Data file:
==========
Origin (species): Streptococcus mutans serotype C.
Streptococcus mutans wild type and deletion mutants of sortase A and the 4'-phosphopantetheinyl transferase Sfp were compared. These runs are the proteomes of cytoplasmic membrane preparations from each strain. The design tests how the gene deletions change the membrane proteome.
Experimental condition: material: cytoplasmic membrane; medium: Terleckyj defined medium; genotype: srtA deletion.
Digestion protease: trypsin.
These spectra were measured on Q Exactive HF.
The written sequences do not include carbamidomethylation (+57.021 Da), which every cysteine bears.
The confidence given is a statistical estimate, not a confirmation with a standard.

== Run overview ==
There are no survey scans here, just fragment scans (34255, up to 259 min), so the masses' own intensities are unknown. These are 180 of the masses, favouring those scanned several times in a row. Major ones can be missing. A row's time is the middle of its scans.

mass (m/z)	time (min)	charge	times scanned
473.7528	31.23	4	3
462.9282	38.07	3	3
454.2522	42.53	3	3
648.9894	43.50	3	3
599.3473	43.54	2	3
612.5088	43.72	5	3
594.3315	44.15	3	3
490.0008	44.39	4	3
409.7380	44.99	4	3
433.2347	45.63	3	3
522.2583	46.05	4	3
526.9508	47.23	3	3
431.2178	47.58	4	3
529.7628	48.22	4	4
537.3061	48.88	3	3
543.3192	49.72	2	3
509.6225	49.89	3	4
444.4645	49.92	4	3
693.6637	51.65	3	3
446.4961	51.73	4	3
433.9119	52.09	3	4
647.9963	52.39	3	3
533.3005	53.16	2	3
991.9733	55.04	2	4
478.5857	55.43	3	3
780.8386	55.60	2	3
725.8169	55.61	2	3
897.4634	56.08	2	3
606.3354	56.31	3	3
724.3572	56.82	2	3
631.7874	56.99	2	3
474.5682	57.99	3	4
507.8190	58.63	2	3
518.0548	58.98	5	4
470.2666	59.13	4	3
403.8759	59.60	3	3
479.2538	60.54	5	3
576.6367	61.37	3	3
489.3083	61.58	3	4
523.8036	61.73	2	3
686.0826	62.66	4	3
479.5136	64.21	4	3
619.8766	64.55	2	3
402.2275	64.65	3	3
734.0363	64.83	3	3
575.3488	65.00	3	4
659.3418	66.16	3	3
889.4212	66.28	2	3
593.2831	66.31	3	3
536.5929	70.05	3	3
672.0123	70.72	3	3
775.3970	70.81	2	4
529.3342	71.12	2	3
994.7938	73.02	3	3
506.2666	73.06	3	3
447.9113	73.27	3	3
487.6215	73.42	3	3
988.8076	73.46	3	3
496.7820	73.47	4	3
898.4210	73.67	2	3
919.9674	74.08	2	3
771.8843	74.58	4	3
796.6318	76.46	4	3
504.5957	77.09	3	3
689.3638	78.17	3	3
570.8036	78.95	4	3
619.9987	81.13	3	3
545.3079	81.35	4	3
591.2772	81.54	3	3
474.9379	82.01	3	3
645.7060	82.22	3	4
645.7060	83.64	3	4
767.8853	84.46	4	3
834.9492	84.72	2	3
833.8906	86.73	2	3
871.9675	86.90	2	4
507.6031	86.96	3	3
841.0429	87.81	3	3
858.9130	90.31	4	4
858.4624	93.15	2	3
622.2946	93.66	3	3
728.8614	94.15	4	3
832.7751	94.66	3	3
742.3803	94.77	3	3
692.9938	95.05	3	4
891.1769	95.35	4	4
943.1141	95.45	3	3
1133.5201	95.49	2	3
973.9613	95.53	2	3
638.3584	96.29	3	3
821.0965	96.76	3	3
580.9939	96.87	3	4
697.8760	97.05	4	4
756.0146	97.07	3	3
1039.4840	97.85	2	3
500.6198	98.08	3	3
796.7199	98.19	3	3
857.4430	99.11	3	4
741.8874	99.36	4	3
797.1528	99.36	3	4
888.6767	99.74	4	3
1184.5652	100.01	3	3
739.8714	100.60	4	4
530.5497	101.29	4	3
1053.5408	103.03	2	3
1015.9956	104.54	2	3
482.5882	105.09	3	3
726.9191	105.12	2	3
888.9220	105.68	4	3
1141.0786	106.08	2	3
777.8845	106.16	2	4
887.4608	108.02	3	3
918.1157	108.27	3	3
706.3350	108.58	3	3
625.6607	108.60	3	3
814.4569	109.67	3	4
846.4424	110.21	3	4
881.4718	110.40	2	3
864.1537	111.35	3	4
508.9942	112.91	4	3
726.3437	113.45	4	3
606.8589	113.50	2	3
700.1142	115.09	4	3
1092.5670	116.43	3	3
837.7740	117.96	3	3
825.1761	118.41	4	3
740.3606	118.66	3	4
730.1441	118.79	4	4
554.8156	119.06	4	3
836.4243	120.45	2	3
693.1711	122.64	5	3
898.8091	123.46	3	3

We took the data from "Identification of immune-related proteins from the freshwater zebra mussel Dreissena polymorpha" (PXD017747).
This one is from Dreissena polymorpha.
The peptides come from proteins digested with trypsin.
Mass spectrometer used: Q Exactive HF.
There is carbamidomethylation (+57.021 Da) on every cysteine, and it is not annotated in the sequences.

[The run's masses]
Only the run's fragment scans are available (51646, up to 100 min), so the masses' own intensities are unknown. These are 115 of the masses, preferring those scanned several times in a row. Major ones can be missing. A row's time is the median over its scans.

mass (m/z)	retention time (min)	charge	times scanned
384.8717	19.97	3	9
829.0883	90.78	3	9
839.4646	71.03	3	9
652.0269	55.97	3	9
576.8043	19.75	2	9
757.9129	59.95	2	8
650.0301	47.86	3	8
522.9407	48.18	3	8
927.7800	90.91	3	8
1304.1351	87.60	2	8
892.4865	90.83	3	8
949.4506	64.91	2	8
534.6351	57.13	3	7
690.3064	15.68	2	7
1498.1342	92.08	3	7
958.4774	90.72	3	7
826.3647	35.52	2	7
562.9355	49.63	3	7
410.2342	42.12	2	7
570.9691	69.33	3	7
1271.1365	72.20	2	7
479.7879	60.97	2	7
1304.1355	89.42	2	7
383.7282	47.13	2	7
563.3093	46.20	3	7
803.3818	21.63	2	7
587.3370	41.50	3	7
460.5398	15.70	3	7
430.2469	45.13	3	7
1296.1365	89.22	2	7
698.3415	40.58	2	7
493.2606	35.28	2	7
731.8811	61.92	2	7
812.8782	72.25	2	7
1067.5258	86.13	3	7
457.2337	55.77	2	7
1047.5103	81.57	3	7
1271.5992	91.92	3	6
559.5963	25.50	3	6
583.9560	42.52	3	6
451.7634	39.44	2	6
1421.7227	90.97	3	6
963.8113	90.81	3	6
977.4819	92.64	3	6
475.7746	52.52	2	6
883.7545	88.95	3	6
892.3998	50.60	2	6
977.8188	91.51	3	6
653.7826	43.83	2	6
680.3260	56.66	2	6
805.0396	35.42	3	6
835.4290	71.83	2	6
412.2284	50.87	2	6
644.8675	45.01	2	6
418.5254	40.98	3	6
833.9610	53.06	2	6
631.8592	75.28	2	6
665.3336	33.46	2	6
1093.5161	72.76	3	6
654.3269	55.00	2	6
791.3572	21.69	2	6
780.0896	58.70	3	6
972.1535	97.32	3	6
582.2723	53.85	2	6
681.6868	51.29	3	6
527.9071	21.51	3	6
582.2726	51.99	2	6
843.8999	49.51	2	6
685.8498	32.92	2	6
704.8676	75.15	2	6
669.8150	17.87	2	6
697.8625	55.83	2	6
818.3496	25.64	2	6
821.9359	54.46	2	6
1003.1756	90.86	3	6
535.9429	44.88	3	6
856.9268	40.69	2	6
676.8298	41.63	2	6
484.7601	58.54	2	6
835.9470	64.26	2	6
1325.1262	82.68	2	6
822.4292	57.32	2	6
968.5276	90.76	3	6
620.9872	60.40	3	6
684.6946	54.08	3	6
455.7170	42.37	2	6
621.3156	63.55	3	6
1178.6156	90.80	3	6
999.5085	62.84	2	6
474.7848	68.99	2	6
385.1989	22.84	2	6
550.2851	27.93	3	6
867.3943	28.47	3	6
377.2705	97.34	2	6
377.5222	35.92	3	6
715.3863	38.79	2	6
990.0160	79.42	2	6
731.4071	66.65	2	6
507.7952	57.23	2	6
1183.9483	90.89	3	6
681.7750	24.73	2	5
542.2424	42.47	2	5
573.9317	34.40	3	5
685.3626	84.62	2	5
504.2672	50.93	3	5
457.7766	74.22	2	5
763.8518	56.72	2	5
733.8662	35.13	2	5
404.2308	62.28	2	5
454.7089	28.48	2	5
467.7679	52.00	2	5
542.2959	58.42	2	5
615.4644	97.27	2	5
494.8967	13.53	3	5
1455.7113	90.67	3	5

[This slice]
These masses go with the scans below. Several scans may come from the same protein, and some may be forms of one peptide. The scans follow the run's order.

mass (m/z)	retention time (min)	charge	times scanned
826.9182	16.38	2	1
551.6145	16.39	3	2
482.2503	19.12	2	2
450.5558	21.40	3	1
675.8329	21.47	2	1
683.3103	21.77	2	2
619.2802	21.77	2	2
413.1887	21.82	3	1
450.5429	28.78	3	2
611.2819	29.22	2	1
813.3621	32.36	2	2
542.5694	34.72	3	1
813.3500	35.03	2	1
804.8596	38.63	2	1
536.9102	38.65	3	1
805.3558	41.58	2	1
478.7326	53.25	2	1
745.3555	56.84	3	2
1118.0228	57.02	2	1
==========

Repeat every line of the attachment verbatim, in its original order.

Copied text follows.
Origin (species): Streptococcus mutans serotype C.
Streptococcus mutans wild type and deletion mutants of sortase A and the 4'-phosphopantetheinyl transferase Sfp were compared. These runs are the proteomes of cytoplasmic membrane preparations from each strain. The design tests how the gene deletions change the membrane proteome.
Experimental condition: material: cytoplasmic membrane; medium: Terleckyj defined medium; genotype: srtA deletion.
Digestion protease: trypsin.
These spectra were measured on Q Exactive HF.
The written sequences do not include carbamidomethylation (+57.021 Da), which every cysteine bears.
The confidence given is a statistical estimate, not a confirmation with a standard.

== Run overview ==
There are no survey scans here, just fragment scans (34255, up to 259 min), so the masses' own intensities are unknown. These are 180 of the masses, favouring those scanned several times in a row. Major ones can be missing. A row's time is the middle of its scans.

mass (m/z)	time (min)	charge	times scanned
473.7528	31.23	4	3
462.9282	38.07	3	3
454.2522	42.53	3	3
648.9894	43.50	3	3
599.3473	43.54	2	3
612.5088	43.72	5	3
594.3315	44.15	3	3
490.0008	44.39	4	3
409.7380	44.99	4	3
433.2347	45.63	3	3
522.2583	46.05	4	3
526.9508	47.23	3	3
431.2178	47.58	4	3
529.7628	48.22	4	4
537.3061	48.88	3	3
543.3192	49.72	2	3
509.6225	49.89	3	4
444.4645	49.92	4	3
693.6637	51.65	3	3
446.4961	51.73	4	3
433.9119	52.09	3	4
647.9963	52.39	3	3
533.3005	53.16	2	3
991.9733	55.04	2	4
478.5857	55.43	3	3
780.8386	55.60	2	3
725.8169	55.61	2	3
897.4634	56.08	2	3
606.3354	56.31	3	3
724.3572	56.82	2	3
631.7874	56.99	2	3
474.5682	57.99	3	4
507.8190	58.63	2	3
518.0548	58.98	5	4
470.2666	59.13	4	3
403.8759	59.60	3	3
479.2538	60.54	5	3
576.6367	61.37	3	3
489.3083	61.58	3	4
523.8036	61.73	2	3
686.0826	62.66	4	3
479.5136	64.21	4	3
619.8766	64.55	2	3
402.2275	64.65	3	3
734.0363	64.83	3	3
575.3488	65.00	3	4
659.3418	66.16	3	3
889.4212	66.28	2	3
593.2831	66.31	3	3
536.5929	70.05	3	3
672.0123	70.72	3	3
775.3970	70.81	2	4
529.3342	71.12	2	3
994.7938	73.02	3	3
506.2666	73.06	3	3
447.9113	73.27	3	3
487.6215	73.42	3	3
988.8076	73.46	3	3
496.7820	73.47	4	3
898.4210	73.67	2	3
919.9674	74.08	2	3
771.8843	74.58	4	3
796.6318	76.46	4	3
504.5957	77.09	3	3
689.3638	78.17	3	3
570.8036	78.95	4	3
619.9987	81.13	3	3
545.3079	81.35	4	3
591.2772	81.54	3	3
474.9379	82.01	3	3
645.7060	82.22	3	4
645.7060	83.64	3	4
767.8853	84.46	4	3
834.9492	84.72	2	3
833.8906	86.73	2	3
871.9675	86.90	2	4
507.6031	86.96	3	3
841.0429	87.81	3	3
858.9130	90.31	4	4
858.4624	93.15	2	3
622.2946	93.66	3	3
728.8614	94.15	4	3
832.7751	94.66	3	3
742.3803	94.77	3	3
692.9938	95.05	3	4
891.1769	95.35	4	4
943.1141	95.45	3	3
1133.5201	95.49	2	3
973.9613	95.53	2	3
638.3584	96.29	3	3
821.0965	96.76	3	3
580.9939	96.87	3	4
697.8760	97.05	4	4
756.0146	97.07	3	3
1039.4840	97.85	2	3
500.6198	98.08	3	3
796.7199	98.19	3	3
857.4430	99.11	3	4
741.8874	99.36	4	3
797.1528	99.36	3	4
888.6767	99.74	4	3
1184.5652	100.01	3	3
739.8714	100.60	4	4
530.5497	101.29	4	3
1053.5408	103.03	2	3
1015.9956	104.54	2	3
482.5882	105.09	3	3
726.9191	105.12	2	3
888.9220	105.68	4	3
1141.0786	106.08	2	3
777.8845	106.16	2	4
887.4608	108.02	3	3
918.1157	108.27	3	3
706.3350	108.58	3	3
625.6607	108.60	3	3
814.4569	109.67	3	4
846.4424	110.21	3	4
881.4718	110.40	2	3
864.1537	111.35	3	4
508.9942	112.91	4	3
726.3437	113.45	4	3
606.8589	113.50	2	3
700.1142	115.09	4	3
1092.5670	116.43	3	3
837.7740	117.96	3	3
825.1761	118.41	4	3
740.3606	118.66	3	4
730.1441	118.79	4	4
554.8156	119.06	4	3
836.4243	120.45	2	3
693.1711	122.64	5	3
898.8091	123.46	3	3

We took the data from "Identification of immune-related proteins from the freshwater zebra mussel Dreissena polymorpha" (PXD017747).
This one is from Dreissena polymorpha.
The peptides come from proteins digested with trypsin.
Mass spectrometer used: Q Exactive HF.
There is carbamidomethylation (+57.021 Da) on every cysteine, and it is not annotated in the sequences.

[The run's masses]
Only the run's fragment scans are available (51646, up to 100 min), so the masses' own intensities are unknown. These are 115 of the masses, preferring those scanned several times in a row. Major ones can be missing. A row's time is the median over its scans.

mass (m/z)	retention time (min)	charge	times scanned
384.8717	19.97	3	9
829.0883	90.78	3	9
839.4646	71.03	3	9
652.0269	55.97	3	9
576.8043	19.75	2	9
757.9129	59.95	2	8
650.0301	47.86	3	8
522.9407	48.18	3	8
927.7800	90.91	3	8
1304.1351	87.60	2	8
892.4865	90.83	3	8
949.4506	64.91	2	8
534.6351	57.13	3	7
690.3064	15.68	2	7
1498.1342	92.08	3	7
958.4774	90.72	3	7
826.3647	35.52	2	7
562.9355	49.63	3	7
410.2342	42.12	2	7
570.9691	69.33	3	7
1271.1365	72.20	2	7
479.7879	60.97	2	7
1304.1355	89.42	2	7
383.7282	47.13	2	7
563.3093	46.20	3	7
803.3818	21.63	2	7
587.3370	41.50	3	7
460.5398	15.70	3	7
430.2469	45.13	3	7
1296.1365	89.22	2	7
698.3415	40.58	2	7
493.2606	35.28	2	7
731.8811	61.92	2	7
812.8782	72.25	2	7
1067.5258	86.13	3	7
457.2337	55.77	2	7
1047.5103	81.57	3	7
1271.5992	91.92	3	6
559.5963	25.50	3	6
583.9560	42.52	3	6
451.7634	39.44	2	6
1421.7227	90.97	3	6
963.8113	90.81	3	6
977.4819	92.64	3	6
475.7746	52.52	2	6
883.7545	88.95	3	6
892.3998	50.60	2	6
977.8188	91.51	3	6
653.7826	43.83	2	6
680.3260	56.66	2	6
805.0396	35.42	3	6
835.4290	71.83	2	6
412.2284	50.87	2	6
644.8675	45.01	2	6
418.5254	40.98	3	6
833.9610	53.06	2	6
631.8592	75.28	2	6
665.3336	33.46	2	6
1093.5161	72.76	3	6
654.3269	55.00	2	6
791.3572	21.69	2	6
780.0896	58.70	3	6
972.1535	97.32	3	6
582.2723	53.85	2	6
681.6868	51.29	3	6
527.9071	21.51	3	6
582.2726	51.99	2	6
843.8999	49.51	2	6
685.8498	32.92	2	6
704.8676	75.15	2	6
669.8150	17.87	2	6
697.8625	55.83	2	6
818.3496	25.64	2	6
821.9359	54.46	2	6
1003.1756	90.86	3	6
535.9429	44.88	3	6
856.9268	40.69	2	6
676.8298	41.63	2	6
484.7601	58.54	2	6
835.9470	64.26	2	6
1325.1262	82.68	2	6
822.4292	57.32	2	6
968.5276	90.76	3	6
620.9872	60.40	3	6
684.6946	54.08	3	6
455.7170	42.37	2	6
621.3156	63.55	3	6
1178.6156	90.80	3	6
999.5085	62.84	2	6
474.7848	68.99	2	6
385.1989	22.84	2	6
550.2851	27.93	3	6
867.3943	28.47	3	6
377.2705	97.34	2	6
377.5222	35.92	3	6
715.3863	38.79	2	6
990.0160	79.42	2	6
731.4071	66.65	2	6
507.7952	57.23	2	6
1183.9483	90.89	3	6
681.7750	24.73	2	5
542.2424	42.47	2	5
573.9317	34.40	3	5
685.3626	84.62	2	5
504.2672	50.93	3	5
457.7766	74.22	2	5
763.8518	56.72	2	5
733.8662	35.13	2	5
404.2308	62.28	2	5
454.7089	28.48	2	5
467.7679	52.00	2	5
542.2959	58.42	2	5
615.4644	97.27	2	5
494.8967	13.53	3	5
1455.7113	90.67	3	5

[This slice]
These masses go with the scans below. Several scans may come from the same protein, and some may be forms of one peptide. The scans follow the run's order.

mass (m/z)	retention time (min)	charge	times scanned
826.9182	16.38	2	1
551.6145	16.39	3	2
482.2503	19.12	2	2
450.5558	21.40	3	1
675.8329	21.47	2	1
683.3103	21.77	2	2
619.2802	21.77	2	2
413.1887	21.82	3	1
450.5429	28.78	3	2
611.2819	29.22	2	1
813.3621	32.36	2	2
542.5694	34.72	3	1
813.3500	35.03	2	1
804.8596	38.63	2	1
536.9102	38.65	3	1
805.3558	41.58	2	1
478.7326	53.25	2	1
745.3555	56.84	3	2
1118.0228	57.02	2	1